Dix Steele is back in town, and 'town' is post-war LA. His best friend Brub is on the force of the LAPD, and as the two meet in country clubs and beach bars, they discuss the latest case: a strangler is preying on young women in the dark. Dix listens with interest as Brub describes their top suspect, as yet unnamed. Dix loves the dark and women in equal measure, so he knows enough to watch his step, though when he meets the luscious Laurel Gray, something begins to crack. The American Dream is showing its seamy underside.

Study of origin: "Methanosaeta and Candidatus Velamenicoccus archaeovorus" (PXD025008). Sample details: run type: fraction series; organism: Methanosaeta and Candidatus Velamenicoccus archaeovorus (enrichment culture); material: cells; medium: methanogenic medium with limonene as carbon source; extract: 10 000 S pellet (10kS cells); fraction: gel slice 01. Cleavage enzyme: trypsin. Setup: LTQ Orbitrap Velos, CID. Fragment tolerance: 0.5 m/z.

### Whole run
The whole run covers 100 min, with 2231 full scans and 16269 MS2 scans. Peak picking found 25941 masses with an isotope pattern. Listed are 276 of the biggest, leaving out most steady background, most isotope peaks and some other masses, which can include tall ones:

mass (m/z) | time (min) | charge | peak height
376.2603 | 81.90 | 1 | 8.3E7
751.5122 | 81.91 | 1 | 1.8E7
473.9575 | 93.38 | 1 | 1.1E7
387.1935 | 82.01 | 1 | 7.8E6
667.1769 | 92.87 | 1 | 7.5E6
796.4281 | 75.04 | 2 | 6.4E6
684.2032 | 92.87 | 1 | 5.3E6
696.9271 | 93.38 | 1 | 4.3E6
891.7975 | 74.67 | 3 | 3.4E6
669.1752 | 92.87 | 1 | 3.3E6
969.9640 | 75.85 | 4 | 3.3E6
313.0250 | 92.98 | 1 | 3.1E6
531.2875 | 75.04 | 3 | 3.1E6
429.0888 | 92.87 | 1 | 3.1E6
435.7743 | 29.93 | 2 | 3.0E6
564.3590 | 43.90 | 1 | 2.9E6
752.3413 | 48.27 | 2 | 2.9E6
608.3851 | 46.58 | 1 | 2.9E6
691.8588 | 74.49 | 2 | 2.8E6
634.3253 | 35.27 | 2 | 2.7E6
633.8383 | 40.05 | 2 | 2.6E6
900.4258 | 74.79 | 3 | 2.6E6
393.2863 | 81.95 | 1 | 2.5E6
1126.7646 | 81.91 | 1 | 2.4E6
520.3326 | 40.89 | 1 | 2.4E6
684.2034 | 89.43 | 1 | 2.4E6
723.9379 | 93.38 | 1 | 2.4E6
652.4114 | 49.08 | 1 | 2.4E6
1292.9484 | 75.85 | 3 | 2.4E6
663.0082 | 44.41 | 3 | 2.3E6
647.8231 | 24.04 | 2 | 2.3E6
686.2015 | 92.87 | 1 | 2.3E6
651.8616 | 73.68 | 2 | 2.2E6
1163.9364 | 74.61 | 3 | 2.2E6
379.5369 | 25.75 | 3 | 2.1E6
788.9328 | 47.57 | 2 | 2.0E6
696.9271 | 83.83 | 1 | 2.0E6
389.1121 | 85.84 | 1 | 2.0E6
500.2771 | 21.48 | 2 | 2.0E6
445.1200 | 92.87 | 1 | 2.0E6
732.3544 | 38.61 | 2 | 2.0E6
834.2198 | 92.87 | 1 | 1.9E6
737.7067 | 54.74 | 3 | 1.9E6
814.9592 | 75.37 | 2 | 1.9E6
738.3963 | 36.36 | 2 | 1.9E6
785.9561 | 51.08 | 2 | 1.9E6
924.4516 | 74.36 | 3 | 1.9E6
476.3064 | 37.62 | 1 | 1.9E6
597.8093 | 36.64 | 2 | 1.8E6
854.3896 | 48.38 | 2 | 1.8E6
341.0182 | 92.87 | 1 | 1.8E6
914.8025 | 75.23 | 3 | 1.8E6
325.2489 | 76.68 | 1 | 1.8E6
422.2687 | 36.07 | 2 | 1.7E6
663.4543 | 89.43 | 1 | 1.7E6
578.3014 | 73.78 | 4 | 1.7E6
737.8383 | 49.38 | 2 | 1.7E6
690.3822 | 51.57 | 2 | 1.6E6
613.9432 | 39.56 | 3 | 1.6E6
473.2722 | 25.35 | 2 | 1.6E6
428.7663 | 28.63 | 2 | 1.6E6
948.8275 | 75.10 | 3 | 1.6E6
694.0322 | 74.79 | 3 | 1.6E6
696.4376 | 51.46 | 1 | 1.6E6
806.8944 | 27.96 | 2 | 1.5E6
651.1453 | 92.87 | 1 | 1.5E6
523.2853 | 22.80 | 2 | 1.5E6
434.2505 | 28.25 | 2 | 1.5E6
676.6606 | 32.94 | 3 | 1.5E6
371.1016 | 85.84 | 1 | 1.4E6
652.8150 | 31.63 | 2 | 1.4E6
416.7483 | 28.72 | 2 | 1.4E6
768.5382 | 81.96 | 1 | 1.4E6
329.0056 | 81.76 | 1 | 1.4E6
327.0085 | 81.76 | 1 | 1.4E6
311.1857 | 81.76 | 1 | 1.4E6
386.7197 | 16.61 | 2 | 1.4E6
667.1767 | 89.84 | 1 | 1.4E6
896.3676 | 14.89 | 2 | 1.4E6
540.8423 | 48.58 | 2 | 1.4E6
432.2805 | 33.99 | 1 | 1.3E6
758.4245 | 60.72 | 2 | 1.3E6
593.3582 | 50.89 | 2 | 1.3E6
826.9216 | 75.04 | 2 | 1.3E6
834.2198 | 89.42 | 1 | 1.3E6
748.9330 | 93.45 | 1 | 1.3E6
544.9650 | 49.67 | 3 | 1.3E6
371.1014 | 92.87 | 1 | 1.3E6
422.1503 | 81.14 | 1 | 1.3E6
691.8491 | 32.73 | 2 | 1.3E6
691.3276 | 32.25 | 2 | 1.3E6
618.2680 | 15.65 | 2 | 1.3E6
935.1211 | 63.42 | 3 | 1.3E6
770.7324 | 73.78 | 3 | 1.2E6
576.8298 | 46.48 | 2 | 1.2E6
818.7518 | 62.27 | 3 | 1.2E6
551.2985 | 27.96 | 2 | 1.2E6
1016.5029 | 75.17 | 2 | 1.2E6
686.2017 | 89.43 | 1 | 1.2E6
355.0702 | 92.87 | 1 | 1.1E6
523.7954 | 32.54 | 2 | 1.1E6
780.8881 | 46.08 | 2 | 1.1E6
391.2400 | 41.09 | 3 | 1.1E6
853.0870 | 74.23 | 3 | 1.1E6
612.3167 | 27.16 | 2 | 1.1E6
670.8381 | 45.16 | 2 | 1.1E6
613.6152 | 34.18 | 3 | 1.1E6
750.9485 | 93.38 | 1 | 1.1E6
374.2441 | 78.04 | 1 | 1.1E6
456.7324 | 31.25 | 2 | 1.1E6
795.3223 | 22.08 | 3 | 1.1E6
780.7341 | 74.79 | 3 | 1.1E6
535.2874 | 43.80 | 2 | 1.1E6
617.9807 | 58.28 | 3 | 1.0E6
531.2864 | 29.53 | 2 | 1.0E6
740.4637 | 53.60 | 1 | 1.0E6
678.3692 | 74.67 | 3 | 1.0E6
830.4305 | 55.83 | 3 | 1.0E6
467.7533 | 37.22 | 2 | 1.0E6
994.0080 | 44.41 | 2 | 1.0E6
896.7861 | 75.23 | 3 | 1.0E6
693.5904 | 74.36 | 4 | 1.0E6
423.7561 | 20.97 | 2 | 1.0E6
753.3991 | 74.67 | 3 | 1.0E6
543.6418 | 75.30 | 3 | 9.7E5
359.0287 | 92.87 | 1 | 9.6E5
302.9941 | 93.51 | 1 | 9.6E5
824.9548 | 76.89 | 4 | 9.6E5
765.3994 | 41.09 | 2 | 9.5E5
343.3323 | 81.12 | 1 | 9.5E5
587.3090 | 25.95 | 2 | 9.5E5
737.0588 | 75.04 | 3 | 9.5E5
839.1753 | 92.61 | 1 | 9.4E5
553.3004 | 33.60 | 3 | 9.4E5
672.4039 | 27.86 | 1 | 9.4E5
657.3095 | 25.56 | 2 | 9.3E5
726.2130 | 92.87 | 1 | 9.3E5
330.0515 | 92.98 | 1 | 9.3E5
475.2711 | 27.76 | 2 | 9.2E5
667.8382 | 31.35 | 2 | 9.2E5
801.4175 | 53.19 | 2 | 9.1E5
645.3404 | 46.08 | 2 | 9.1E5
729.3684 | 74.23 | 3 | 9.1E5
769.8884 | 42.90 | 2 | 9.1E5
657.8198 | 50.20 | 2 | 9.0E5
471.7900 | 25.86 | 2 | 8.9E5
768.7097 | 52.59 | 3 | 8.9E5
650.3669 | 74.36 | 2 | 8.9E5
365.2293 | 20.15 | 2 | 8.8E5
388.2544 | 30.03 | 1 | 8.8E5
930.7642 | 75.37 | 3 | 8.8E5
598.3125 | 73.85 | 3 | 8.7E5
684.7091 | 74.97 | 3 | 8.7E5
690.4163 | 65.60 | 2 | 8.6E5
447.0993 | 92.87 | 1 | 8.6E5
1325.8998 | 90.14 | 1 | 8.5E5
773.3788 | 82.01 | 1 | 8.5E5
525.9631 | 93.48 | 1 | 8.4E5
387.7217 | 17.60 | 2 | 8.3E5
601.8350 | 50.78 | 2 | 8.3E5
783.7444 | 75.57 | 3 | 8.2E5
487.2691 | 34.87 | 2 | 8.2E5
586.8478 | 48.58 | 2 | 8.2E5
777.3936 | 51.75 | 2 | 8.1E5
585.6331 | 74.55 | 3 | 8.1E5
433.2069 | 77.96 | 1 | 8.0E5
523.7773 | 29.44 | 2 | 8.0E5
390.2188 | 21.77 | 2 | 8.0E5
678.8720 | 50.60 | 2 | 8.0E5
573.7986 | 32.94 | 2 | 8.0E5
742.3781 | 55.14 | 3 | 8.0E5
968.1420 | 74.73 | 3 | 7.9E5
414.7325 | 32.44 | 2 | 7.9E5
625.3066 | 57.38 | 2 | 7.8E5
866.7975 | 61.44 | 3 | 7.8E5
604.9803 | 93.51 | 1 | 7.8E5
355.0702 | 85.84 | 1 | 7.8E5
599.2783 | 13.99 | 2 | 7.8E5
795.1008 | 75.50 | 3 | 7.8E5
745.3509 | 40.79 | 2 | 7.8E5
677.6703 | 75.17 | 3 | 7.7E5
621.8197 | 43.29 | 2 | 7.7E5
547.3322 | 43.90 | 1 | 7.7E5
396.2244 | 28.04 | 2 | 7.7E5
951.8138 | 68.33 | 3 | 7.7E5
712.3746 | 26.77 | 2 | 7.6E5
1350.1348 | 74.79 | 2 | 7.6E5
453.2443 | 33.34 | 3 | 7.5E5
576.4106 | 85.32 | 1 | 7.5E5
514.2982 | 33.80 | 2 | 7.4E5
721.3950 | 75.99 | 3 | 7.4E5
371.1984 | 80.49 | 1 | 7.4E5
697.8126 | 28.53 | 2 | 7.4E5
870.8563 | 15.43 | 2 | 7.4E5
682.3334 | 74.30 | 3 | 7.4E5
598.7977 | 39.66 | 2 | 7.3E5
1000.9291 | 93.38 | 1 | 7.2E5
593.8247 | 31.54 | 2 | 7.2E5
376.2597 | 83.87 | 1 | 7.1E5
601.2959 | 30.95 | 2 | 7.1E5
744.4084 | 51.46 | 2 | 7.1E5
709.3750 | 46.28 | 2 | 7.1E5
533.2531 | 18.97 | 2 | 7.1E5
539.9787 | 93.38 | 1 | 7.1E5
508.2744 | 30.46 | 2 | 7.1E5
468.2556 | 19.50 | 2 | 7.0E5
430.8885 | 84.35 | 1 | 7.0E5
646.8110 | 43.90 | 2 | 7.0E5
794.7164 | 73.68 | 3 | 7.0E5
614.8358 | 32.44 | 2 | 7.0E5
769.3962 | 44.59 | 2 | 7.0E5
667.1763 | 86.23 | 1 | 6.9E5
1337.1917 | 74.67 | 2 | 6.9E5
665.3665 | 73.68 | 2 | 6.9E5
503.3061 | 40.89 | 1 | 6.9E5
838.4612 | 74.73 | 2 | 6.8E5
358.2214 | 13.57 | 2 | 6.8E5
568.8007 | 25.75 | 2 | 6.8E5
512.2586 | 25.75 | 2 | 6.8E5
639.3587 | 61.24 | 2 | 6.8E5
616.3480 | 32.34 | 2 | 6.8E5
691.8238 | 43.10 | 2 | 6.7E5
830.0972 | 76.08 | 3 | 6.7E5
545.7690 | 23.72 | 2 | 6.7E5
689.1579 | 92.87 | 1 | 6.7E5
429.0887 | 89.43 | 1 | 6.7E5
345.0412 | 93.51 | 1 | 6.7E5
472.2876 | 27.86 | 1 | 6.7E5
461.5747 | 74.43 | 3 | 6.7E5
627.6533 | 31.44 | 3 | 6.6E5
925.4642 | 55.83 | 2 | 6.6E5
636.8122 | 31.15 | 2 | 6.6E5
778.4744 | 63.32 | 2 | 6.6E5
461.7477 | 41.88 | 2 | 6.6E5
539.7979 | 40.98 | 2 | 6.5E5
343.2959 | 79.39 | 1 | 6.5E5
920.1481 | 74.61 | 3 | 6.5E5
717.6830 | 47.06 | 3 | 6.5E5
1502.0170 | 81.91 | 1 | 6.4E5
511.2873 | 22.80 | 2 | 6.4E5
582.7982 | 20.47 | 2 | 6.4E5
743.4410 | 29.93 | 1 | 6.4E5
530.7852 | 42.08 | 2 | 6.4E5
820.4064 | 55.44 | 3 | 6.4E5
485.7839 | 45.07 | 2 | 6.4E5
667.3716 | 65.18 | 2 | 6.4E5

Dorothy B. Hughes (1904-93) was born in Kansas City, Missouri, and lived most of her life in New Mexico. A journalist and a poet, she began publishing hard-boiled crime novels in 1940, three of which were made into successful films: The Fallen Sparrow (1943), Ride the Pink Horse (1947) and In a Lonely Place (1950). In her later years, Hughes reviewed crime novels for the LA Times, the New York Herald Tribune and other papers. She was named a Grand Master by the Mystery Writers of America.